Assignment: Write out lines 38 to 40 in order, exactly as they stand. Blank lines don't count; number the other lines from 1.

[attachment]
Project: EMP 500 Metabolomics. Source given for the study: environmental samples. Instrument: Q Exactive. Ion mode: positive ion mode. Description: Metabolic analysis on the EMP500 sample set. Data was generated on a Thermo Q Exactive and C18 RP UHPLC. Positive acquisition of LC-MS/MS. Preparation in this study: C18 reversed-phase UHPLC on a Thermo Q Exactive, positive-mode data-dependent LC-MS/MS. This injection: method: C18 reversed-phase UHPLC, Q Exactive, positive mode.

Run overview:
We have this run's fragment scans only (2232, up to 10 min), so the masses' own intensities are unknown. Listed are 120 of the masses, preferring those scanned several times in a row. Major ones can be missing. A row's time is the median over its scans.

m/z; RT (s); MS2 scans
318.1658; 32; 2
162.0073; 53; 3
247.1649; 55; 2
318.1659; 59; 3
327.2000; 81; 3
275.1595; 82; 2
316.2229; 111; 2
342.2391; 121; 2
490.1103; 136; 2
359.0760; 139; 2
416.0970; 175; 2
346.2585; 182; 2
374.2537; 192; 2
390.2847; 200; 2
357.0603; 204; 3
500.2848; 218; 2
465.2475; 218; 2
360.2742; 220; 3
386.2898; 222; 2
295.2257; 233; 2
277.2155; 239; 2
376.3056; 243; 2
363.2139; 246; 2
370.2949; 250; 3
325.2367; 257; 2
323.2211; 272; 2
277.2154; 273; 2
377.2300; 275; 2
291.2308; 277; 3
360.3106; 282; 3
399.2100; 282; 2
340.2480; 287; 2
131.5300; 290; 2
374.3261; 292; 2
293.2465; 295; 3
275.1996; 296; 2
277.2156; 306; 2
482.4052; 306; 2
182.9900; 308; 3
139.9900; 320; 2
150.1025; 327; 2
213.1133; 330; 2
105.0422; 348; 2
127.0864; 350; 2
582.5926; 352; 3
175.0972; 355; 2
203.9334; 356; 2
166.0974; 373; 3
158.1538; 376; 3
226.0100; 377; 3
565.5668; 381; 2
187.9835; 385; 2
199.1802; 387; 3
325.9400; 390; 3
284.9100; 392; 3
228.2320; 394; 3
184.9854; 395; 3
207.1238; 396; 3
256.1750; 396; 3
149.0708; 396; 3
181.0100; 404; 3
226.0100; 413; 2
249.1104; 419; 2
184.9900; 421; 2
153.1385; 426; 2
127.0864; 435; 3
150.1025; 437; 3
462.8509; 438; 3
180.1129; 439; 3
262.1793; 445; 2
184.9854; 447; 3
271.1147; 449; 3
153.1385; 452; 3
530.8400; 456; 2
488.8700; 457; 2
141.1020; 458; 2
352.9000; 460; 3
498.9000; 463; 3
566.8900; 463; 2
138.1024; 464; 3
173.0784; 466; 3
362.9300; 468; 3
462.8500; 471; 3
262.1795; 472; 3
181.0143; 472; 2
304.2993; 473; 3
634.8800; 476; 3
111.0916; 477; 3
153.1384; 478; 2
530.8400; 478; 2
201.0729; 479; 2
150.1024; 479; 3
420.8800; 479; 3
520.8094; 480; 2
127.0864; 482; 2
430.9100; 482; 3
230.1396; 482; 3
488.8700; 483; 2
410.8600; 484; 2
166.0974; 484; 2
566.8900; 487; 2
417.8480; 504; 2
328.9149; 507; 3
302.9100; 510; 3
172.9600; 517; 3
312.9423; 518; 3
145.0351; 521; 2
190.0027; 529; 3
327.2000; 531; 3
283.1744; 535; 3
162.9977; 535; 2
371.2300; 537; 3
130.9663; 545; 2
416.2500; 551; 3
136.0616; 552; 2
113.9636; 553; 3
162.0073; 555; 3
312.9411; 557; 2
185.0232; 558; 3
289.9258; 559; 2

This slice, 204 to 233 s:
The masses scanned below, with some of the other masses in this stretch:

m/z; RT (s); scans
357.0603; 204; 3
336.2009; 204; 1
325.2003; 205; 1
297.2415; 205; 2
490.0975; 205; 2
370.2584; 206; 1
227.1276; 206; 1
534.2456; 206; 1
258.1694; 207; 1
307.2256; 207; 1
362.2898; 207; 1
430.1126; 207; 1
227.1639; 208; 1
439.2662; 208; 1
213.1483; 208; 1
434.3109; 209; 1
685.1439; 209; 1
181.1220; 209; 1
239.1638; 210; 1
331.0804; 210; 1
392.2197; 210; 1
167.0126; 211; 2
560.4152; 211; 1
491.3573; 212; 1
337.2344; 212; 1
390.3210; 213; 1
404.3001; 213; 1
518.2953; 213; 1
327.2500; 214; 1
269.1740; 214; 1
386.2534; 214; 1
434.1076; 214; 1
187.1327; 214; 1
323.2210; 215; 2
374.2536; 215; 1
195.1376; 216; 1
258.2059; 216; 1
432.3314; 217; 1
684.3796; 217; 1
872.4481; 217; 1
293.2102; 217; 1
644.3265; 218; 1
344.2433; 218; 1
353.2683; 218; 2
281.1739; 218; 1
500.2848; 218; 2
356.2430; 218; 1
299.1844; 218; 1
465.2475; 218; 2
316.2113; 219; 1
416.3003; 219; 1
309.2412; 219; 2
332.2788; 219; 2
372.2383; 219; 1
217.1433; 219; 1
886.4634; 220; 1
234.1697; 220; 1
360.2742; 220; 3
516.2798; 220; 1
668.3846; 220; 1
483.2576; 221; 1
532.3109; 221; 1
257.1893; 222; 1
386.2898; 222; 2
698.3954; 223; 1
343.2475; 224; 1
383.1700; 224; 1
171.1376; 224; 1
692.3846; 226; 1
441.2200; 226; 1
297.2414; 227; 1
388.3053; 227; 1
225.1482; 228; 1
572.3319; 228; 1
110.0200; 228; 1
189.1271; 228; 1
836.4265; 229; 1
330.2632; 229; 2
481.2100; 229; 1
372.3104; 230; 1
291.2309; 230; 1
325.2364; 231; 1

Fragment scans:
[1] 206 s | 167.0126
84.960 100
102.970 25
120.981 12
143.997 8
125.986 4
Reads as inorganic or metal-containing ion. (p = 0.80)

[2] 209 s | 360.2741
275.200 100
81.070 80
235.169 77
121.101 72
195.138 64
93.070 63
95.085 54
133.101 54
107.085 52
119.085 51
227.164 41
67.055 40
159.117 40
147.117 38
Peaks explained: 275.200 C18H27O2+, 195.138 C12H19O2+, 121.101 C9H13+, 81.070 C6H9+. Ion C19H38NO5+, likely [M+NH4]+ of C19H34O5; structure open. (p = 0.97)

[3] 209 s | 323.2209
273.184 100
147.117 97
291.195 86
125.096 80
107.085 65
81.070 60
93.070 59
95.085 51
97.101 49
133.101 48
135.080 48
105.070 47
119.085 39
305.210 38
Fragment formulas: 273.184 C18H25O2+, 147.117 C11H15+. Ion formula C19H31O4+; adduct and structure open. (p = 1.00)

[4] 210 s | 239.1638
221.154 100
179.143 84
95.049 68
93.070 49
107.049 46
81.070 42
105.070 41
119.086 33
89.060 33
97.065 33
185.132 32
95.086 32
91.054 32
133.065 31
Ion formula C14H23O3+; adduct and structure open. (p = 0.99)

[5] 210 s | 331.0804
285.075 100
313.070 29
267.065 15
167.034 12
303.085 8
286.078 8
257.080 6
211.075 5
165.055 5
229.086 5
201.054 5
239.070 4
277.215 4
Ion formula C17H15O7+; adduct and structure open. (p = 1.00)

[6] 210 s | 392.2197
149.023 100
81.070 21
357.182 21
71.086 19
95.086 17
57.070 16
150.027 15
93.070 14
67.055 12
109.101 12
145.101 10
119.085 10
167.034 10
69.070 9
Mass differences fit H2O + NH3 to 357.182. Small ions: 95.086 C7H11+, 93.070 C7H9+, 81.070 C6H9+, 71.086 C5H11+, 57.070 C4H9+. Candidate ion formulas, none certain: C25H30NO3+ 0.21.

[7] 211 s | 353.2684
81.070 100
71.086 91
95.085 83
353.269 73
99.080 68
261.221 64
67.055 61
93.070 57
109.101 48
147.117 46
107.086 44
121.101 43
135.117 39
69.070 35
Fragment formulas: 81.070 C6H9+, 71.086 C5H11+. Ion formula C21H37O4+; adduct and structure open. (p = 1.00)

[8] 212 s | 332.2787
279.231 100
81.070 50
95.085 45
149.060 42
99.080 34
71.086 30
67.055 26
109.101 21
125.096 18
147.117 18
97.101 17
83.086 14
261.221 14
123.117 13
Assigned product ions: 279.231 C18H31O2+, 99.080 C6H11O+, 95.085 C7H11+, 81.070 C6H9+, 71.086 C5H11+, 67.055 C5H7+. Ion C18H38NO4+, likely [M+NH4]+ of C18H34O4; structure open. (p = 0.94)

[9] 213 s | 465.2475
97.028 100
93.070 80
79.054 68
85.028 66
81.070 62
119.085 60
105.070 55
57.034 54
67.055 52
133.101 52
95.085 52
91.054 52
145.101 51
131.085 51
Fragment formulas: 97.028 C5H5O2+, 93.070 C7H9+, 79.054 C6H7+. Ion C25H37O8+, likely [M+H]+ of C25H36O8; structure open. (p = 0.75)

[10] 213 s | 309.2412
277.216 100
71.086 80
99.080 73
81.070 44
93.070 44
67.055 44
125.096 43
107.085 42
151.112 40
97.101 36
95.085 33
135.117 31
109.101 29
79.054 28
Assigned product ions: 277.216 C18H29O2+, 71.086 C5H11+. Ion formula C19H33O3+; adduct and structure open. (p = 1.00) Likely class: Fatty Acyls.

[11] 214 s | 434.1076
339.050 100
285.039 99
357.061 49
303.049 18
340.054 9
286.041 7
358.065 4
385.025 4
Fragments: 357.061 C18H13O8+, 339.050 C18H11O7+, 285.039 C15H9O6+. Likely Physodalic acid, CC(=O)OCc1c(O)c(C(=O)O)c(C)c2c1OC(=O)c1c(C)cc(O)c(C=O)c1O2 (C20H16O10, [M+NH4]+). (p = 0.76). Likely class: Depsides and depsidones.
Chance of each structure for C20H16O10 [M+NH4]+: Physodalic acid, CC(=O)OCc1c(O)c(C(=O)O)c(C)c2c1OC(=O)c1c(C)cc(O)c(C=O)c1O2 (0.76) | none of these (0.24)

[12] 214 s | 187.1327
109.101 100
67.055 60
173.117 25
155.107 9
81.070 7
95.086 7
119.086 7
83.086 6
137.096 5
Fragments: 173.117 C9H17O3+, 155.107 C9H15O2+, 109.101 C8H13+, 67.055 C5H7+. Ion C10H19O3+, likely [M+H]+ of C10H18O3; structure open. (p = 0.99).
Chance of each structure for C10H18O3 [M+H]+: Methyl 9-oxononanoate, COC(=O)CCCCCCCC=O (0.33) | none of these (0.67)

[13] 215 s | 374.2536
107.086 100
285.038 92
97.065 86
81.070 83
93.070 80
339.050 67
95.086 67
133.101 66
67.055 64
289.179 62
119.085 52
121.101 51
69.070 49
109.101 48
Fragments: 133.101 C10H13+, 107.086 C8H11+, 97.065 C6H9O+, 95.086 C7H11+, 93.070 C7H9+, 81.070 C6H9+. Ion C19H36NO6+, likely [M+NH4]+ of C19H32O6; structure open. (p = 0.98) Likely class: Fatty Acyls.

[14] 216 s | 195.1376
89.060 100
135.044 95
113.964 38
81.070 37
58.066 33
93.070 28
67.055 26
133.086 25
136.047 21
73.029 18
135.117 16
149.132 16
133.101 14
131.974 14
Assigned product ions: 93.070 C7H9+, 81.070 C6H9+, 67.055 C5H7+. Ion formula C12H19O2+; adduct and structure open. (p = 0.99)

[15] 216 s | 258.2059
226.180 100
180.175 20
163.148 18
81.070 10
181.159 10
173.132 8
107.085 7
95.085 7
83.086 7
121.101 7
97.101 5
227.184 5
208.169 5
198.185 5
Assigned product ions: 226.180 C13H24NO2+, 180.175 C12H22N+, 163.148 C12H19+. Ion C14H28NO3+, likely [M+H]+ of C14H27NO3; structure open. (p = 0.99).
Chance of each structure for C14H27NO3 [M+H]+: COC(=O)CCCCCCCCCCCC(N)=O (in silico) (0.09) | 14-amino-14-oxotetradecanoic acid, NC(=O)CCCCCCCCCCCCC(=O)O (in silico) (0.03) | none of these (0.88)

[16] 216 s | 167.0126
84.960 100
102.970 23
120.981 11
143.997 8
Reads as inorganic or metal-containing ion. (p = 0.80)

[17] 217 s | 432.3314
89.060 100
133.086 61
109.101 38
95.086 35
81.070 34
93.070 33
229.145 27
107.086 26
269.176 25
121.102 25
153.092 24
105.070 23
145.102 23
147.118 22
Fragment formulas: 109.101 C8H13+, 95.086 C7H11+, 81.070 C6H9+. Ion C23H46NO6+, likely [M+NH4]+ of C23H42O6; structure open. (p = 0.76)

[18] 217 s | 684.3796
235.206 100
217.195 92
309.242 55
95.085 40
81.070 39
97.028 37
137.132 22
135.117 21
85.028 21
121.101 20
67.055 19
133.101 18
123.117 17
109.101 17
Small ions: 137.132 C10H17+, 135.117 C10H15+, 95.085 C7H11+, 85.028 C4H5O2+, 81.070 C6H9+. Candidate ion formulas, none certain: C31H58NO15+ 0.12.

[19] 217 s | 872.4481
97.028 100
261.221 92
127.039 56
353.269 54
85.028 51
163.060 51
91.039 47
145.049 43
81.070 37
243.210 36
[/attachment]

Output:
374.3261; 292; 2
293.2465; 295; 3
275.1996; 296; 2